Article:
Coming to a school near you

Machine learning is still in its infancy, but as a disruptive technology it will soon make its way into many different fields (not just marketing or entertainment) and transform them. How will this affect education? Imagine a student practicing exercises to develop proficiency with a certain skill. If that skill can be expressed on a computer, each response from the student can get stored as a data point in the system. Now imagine that this is happening over the course of millions of exercises with millions of students. Over time the system will be able to suggest which exercise the student should do next. With all sorts of incredible content making its way online, this idea — that a system can accurately and immediately offer suggestions on what exercises will be an appropriate next challenge — is game-changing. The work that Khan Academy is doing in this space is thrilling (and wildly sophisticated, if you would like to read a bit about some of the specifics).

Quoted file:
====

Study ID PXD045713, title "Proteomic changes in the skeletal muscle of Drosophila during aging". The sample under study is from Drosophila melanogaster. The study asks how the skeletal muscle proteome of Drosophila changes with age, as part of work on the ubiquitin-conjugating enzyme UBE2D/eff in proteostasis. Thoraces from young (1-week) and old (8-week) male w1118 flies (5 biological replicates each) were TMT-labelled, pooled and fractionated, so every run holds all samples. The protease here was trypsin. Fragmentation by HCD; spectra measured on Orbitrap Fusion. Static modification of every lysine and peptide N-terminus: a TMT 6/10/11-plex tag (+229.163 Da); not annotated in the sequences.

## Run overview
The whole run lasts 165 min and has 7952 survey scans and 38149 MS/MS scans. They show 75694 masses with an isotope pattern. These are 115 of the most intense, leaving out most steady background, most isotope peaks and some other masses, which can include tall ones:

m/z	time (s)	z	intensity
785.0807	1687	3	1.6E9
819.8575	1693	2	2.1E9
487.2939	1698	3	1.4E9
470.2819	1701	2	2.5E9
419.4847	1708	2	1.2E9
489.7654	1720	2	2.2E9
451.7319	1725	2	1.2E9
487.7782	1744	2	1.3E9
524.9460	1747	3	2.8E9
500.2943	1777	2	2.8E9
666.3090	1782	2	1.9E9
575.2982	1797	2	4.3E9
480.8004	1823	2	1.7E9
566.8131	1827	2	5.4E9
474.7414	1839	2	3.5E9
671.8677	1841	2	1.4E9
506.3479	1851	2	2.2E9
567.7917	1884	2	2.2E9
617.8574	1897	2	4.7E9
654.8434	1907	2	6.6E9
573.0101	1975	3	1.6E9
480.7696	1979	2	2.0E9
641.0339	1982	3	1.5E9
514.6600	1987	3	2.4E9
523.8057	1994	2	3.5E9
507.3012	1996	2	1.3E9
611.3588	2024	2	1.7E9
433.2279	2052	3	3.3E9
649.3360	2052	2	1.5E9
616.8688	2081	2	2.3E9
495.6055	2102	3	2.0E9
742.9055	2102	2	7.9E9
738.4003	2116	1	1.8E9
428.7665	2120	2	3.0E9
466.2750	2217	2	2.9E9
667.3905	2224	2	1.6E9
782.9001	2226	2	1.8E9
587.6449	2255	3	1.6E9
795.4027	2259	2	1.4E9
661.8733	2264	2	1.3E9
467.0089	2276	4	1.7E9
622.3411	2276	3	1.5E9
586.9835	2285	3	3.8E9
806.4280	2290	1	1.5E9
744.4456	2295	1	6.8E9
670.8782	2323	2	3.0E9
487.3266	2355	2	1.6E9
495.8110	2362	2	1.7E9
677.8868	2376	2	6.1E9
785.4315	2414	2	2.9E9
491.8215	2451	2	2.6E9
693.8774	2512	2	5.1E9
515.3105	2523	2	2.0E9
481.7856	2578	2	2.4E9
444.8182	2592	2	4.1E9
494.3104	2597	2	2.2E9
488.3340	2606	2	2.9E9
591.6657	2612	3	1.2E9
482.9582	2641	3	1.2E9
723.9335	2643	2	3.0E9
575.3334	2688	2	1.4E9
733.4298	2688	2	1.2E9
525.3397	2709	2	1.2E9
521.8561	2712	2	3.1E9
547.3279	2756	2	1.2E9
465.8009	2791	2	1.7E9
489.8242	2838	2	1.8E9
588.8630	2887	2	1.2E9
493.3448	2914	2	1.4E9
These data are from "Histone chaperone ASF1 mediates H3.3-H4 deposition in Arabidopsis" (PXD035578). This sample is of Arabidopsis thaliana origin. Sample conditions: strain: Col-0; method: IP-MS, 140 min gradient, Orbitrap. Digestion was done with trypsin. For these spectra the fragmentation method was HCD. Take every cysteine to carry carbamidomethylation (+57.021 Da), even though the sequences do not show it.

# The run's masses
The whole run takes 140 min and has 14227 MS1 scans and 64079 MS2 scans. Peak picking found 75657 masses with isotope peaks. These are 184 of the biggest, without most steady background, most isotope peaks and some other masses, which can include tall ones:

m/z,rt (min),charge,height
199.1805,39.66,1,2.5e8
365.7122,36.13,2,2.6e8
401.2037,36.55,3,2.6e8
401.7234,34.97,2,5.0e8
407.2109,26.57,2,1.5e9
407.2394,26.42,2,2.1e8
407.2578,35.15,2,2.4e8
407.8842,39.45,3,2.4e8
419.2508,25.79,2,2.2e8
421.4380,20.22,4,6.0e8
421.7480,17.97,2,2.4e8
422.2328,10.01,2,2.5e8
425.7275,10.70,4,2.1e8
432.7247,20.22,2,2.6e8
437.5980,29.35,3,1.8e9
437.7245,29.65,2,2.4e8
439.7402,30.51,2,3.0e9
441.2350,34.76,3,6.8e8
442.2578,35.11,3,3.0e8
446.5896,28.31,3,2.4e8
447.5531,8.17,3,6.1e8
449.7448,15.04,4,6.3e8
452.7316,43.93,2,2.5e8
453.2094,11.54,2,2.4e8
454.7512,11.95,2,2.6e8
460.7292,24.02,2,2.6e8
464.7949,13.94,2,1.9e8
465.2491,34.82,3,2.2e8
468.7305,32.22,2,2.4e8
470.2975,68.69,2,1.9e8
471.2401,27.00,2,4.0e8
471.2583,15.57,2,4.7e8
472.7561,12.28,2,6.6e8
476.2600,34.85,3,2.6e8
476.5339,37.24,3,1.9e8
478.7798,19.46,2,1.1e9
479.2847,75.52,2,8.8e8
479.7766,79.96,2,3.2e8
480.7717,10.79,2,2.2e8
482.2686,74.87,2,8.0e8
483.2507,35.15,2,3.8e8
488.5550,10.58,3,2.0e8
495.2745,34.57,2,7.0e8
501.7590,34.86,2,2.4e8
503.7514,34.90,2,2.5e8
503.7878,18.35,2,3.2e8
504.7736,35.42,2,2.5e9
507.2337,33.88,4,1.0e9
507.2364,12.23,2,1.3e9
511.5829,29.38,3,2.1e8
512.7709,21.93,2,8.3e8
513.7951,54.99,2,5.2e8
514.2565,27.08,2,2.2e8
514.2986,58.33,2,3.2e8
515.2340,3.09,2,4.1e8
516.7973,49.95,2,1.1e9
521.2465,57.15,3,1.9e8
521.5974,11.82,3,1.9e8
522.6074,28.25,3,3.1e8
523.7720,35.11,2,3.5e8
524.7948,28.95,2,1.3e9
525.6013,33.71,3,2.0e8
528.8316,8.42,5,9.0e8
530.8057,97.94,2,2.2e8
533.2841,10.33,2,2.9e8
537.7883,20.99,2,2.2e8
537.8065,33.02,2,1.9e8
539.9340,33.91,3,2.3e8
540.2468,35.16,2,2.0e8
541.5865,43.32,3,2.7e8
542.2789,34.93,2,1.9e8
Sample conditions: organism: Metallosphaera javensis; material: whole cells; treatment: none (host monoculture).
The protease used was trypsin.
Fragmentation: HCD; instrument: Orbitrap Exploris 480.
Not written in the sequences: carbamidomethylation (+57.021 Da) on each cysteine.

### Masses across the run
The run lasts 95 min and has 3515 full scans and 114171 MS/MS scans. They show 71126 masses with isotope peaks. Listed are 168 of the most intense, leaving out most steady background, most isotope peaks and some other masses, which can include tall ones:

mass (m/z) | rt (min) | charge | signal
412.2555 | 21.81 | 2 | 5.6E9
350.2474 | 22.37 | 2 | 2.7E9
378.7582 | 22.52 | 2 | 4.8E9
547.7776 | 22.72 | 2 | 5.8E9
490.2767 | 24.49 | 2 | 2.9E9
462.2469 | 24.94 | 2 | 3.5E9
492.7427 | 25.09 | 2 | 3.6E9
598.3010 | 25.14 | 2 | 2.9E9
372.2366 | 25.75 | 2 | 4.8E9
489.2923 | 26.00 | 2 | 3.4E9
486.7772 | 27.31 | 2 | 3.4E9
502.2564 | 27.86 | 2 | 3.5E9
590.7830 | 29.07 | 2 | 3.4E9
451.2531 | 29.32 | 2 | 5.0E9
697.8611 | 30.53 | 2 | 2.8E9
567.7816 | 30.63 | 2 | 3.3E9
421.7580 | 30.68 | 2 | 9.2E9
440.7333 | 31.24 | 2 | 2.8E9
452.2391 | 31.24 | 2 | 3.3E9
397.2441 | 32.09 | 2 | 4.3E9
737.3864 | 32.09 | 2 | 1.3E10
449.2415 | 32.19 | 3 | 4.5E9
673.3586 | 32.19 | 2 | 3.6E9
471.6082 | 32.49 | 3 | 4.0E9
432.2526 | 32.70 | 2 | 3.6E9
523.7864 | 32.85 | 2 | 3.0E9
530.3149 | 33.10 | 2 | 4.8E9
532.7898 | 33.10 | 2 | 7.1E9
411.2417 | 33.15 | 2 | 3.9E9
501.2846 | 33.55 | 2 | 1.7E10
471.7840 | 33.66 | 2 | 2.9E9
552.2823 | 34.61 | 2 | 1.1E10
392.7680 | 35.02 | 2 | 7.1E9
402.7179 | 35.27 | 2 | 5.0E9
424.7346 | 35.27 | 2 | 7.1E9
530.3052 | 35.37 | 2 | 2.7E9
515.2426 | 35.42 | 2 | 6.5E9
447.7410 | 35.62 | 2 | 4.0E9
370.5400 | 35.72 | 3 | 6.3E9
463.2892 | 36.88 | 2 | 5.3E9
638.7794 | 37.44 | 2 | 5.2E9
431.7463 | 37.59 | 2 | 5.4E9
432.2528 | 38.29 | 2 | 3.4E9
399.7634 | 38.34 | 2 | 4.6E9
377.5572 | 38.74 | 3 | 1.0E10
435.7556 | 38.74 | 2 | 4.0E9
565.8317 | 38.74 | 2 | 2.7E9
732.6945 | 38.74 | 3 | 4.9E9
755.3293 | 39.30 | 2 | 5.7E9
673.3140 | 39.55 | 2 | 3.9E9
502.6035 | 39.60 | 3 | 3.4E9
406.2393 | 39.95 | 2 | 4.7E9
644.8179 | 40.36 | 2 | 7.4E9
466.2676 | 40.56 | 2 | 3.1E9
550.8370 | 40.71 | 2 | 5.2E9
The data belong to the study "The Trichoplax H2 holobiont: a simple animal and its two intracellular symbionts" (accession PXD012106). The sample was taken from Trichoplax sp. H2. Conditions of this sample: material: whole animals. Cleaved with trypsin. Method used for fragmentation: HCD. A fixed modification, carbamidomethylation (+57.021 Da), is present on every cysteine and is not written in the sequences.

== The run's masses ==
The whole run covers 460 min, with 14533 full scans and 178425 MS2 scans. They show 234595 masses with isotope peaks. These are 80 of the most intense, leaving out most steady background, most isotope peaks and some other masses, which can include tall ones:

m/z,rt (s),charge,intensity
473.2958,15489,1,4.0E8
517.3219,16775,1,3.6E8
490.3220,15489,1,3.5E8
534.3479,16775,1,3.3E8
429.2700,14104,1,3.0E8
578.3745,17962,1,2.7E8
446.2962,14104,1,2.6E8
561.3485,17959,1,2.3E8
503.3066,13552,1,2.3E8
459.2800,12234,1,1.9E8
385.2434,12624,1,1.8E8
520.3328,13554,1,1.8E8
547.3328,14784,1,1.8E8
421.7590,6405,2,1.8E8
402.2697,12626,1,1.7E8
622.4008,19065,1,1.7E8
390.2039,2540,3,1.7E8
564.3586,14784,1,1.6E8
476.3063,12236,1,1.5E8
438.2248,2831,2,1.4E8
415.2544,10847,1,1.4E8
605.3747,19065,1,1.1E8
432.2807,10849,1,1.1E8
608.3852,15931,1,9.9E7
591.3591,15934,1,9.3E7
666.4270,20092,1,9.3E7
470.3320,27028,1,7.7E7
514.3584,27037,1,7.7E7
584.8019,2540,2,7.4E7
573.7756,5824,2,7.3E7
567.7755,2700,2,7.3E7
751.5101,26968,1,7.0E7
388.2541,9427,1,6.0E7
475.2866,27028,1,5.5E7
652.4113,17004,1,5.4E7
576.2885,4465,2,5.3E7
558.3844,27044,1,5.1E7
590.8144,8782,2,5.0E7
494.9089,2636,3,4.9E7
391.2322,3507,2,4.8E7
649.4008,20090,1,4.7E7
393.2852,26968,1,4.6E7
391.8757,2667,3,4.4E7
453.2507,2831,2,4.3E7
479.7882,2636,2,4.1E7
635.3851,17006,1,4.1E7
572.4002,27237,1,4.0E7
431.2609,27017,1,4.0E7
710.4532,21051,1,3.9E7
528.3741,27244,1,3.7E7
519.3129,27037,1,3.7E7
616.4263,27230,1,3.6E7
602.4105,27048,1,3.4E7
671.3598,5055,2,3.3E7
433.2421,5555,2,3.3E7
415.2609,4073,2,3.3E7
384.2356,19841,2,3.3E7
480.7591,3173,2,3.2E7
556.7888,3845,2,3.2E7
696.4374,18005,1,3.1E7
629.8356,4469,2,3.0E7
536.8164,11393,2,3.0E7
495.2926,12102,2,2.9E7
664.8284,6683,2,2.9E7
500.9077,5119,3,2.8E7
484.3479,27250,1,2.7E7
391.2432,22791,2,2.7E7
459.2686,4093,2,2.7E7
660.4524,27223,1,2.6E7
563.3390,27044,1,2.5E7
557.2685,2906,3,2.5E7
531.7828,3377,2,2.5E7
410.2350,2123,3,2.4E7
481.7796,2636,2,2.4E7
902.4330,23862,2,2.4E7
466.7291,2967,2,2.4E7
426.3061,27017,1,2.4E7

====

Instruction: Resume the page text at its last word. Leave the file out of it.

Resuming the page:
2 + 2 = 5

So here we are: the internet has democratized access to information, and machine learning will someday offer us digital personal trainers to help us build all sorts of skills. Does information + skills = a well-educated person? Most would say that it does.

Where does that leave forward-thinking brick-and-mortar institutions? We must do more than equip our students with information and skills. The challenge upon us is either to identify our x factor or to make 2 + 2 = 5

The good news is that we do this already. The whole is greater than the sum of its parts. So what’s next? I suppose we need to find our own way to understand and explain that.